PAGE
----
Acupuncture Helps Sea Turtle Recover From Injuries At Baltimore's National Aquarium
BALTIMORE (WJZ) -- A sea turtle that couldn't open its mouth is finally on the road to improved health after undergoing acupuncture treatment at the National Aquarium.
A juvenile Kemp's ridley sea turtle nicknamed Bassoon is exhibiting improved health after receiving acupuncture and other treatments from animal health and rescue teams too, according to aquarium staff.
Bassoon arrived with 29 other cold-stunned turtles from Cape Cod, Massachusetts, in November. He was one of the more critical patients in the group given that he couldn't open his jaw and was unable to eat, staff said.
Cold-stunning is a phenomenon in which sea turtles experience medical issues after extended exposure to cold water.
Cold-stunned turtles don't always eat during their first few weeks in rehabilitation. Aquarium staff said they began administering IV nutrition for Bassoon so that he could get the nutrients he needed after about a month.
A computed tomography scan showed that Bassoon had myositis of the jaw muscles, staff said.
To treat this ailment, staff gave the turtle anti-inflammatory injections, acupuncture treatment aimed at reducing inflammation, and physical therapy exercises to loosen his jaw muscles.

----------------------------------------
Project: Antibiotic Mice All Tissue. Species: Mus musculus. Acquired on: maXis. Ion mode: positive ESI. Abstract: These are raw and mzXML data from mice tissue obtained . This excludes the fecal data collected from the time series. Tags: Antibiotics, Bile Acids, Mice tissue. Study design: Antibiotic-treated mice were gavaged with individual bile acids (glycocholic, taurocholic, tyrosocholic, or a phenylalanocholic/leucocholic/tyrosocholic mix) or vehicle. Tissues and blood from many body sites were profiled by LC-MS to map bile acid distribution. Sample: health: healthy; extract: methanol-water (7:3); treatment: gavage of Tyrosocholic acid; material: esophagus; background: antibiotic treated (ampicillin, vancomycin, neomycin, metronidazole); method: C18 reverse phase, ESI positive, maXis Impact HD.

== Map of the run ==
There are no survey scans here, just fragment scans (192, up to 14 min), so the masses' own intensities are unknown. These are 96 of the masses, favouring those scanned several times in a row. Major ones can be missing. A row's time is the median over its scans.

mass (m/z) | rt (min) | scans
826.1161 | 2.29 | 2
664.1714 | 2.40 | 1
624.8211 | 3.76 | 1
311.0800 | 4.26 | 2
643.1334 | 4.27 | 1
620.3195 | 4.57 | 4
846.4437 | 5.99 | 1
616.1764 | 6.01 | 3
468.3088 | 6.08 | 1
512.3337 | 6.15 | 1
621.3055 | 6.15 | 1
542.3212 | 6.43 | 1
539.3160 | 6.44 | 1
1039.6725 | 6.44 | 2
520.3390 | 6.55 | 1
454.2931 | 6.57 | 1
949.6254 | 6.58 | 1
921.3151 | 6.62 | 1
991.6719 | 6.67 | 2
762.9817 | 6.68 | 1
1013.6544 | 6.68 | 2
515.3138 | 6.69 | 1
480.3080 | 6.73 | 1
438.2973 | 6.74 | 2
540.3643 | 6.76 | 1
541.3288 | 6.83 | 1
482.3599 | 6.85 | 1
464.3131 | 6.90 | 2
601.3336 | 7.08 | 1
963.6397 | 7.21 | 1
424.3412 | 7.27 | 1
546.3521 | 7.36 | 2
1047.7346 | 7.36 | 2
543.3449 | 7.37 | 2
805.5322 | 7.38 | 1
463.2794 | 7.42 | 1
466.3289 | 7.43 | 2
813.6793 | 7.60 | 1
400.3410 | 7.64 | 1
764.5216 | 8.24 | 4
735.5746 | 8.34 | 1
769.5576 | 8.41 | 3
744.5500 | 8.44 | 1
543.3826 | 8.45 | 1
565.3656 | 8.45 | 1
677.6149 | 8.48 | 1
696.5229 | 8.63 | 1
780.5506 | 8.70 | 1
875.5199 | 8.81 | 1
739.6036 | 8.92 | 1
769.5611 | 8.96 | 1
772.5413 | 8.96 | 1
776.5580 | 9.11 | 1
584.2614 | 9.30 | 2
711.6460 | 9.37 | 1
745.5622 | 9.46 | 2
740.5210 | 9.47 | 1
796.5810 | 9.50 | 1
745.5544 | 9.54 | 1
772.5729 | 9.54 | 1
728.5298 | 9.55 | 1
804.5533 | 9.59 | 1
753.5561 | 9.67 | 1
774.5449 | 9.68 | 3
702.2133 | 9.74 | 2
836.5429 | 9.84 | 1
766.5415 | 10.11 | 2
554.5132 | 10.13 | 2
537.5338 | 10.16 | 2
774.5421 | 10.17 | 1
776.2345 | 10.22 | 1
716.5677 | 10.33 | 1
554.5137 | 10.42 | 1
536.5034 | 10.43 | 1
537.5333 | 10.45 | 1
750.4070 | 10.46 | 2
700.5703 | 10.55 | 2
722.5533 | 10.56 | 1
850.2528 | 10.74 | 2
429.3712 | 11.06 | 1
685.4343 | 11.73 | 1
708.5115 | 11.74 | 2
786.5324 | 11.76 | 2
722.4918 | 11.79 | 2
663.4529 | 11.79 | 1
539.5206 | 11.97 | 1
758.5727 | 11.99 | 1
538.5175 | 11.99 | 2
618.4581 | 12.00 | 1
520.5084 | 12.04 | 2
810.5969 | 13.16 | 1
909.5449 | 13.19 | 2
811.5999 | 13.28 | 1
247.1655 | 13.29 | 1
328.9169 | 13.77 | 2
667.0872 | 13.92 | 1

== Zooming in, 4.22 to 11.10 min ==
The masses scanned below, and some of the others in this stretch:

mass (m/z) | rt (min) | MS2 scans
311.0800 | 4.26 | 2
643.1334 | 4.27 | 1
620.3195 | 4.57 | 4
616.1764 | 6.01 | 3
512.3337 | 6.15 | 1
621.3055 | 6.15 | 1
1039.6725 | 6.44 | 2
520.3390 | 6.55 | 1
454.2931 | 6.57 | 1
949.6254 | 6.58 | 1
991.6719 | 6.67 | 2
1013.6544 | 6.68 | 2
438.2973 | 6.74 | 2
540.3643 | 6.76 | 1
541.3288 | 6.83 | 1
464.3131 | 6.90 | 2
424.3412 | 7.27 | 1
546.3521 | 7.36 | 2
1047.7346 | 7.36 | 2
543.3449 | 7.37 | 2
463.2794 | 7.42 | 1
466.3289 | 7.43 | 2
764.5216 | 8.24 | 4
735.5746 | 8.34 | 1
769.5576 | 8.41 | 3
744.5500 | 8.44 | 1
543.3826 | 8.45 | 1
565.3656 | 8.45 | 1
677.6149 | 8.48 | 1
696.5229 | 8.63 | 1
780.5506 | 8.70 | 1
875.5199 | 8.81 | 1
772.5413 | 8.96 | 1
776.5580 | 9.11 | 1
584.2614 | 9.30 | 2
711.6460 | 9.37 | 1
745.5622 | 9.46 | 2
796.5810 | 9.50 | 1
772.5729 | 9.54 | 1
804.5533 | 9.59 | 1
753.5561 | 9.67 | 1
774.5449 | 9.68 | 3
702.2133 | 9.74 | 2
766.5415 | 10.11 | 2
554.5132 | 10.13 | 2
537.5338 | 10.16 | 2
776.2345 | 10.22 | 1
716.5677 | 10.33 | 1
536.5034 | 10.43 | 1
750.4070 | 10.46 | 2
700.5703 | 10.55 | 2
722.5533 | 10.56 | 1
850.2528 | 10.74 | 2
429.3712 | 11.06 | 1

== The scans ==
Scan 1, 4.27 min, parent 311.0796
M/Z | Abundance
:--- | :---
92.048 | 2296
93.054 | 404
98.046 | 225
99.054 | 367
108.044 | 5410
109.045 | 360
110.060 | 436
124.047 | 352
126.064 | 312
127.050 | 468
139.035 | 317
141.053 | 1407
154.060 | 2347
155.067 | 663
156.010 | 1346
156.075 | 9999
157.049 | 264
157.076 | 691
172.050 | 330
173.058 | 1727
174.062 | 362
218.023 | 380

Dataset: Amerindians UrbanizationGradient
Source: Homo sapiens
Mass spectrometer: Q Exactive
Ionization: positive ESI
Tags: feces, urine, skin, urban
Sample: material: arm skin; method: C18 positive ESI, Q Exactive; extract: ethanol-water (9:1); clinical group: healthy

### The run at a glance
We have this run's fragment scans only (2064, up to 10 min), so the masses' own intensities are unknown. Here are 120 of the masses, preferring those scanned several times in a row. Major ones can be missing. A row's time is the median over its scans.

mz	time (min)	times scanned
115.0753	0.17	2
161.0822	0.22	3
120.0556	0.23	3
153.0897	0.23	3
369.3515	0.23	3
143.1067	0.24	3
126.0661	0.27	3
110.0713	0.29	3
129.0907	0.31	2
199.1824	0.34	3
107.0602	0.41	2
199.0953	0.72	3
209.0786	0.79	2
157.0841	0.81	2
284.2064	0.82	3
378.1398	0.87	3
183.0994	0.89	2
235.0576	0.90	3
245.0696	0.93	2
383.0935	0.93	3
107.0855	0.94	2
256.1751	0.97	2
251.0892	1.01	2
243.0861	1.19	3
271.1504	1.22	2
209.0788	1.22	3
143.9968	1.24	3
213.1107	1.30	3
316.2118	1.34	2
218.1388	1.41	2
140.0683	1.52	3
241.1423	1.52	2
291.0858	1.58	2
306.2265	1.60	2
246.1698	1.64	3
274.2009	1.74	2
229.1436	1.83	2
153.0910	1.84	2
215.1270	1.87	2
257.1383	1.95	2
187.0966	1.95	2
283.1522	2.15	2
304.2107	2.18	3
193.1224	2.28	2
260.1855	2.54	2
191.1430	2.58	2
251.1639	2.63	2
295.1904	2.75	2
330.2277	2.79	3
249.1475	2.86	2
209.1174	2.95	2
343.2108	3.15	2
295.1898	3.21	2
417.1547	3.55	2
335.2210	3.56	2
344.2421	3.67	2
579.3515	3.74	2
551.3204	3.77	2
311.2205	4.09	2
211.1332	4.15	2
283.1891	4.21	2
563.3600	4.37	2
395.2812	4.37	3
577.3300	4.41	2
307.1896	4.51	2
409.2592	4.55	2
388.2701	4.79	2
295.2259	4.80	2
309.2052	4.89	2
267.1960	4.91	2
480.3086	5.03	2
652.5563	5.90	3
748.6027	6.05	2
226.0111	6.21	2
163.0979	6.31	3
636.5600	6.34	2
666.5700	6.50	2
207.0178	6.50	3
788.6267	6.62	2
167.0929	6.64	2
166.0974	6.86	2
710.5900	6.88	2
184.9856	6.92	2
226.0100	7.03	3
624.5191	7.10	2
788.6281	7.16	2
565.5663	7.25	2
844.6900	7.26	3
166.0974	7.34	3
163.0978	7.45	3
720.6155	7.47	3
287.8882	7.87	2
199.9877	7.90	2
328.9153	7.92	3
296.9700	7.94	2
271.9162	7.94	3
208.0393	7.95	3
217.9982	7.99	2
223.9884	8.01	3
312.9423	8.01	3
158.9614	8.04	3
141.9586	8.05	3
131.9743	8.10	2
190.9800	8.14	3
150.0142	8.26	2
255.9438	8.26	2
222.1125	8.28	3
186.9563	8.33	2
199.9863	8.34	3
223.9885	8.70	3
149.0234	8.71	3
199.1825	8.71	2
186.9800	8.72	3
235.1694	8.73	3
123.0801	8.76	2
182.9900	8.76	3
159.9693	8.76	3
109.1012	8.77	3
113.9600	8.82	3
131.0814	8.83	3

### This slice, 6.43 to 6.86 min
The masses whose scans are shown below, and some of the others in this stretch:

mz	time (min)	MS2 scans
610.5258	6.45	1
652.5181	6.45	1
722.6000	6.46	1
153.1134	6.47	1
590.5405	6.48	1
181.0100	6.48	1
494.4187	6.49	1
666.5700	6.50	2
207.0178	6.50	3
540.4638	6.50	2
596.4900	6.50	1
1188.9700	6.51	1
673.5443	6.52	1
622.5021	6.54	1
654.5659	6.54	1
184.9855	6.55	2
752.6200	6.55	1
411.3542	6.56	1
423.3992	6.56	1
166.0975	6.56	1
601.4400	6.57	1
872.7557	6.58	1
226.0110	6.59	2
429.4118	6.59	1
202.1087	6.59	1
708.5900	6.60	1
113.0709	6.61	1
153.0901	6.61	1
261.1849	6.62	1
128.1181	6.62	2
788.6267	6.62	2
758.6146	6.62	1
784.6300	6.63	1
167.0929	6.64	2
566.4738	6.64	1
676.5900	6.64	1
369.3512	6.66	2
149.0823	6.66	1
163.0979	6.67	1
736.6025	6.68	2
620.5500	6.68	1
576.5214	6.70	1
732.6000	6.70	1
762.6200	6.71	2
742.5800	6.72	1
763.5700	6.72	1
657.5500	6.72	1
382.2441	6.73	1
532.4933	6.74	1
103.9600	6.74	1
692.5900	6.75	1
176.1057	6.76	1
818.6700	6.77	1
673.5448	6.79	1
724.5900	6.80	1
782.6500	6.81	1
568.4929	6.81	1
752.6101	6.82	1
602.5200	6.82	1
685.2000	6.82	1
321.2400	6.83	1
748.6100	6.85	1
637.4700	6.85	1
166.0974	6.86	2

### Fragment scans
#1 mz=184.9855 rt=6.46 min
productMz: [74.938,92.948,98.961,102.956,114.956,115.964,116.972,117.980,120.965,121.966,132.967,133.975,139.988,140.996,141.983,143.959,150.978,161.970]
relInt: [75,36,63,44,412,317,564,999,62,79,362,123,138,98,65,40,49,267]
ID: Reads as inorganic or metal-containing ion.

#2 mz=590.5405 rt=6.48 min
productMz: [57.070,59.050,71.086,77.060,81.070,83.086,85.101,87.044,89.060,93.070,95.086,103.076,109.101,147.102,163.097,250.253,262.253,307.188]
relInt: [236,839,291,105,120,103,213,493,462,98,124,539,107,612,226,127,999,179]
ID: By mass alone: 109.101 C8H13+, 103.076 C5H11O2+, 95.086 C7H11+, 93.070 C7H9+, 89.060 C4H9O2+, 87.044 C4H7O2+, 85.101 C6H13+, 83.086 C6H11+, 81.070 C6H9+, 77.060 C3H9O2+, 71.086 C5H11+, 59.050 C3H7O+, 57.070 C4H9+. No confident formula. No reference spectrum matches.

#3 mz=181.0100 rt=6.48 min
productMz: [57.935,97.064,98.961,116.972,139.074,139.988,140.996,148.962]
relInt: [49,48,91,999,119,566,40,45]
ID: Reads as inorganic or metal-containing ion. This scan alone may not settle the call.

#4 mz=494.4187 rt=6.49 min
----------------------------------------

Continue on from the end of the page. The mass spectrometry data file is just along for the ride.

"While acupuncture isn't commonly performed, we have used this treatment successfully in the past with other reptiles like snakes and lizards," Dr. Aimee Berliner, the director of Animal Health and Welfare at the National Aquarium said. "We're so pleased to see Bassoon's progress and look forward to the day when we can return him to his ocean home."
Bassoon initially received daily acupuncture treatments but within the past few weeks his progress has improved to the point where the acupuncture is no longer necessary, staff said.
Now, he is more alert, can fully open his jaw, and is successfully foraging for his own food, according to aquarium staff.
Although Bassoon's health has greatly improved, he is still receiving treatments for pneumonia and not yet ready to return to the wild. The National Aquarium team is optimistic that he will make a full recovery though, staff said.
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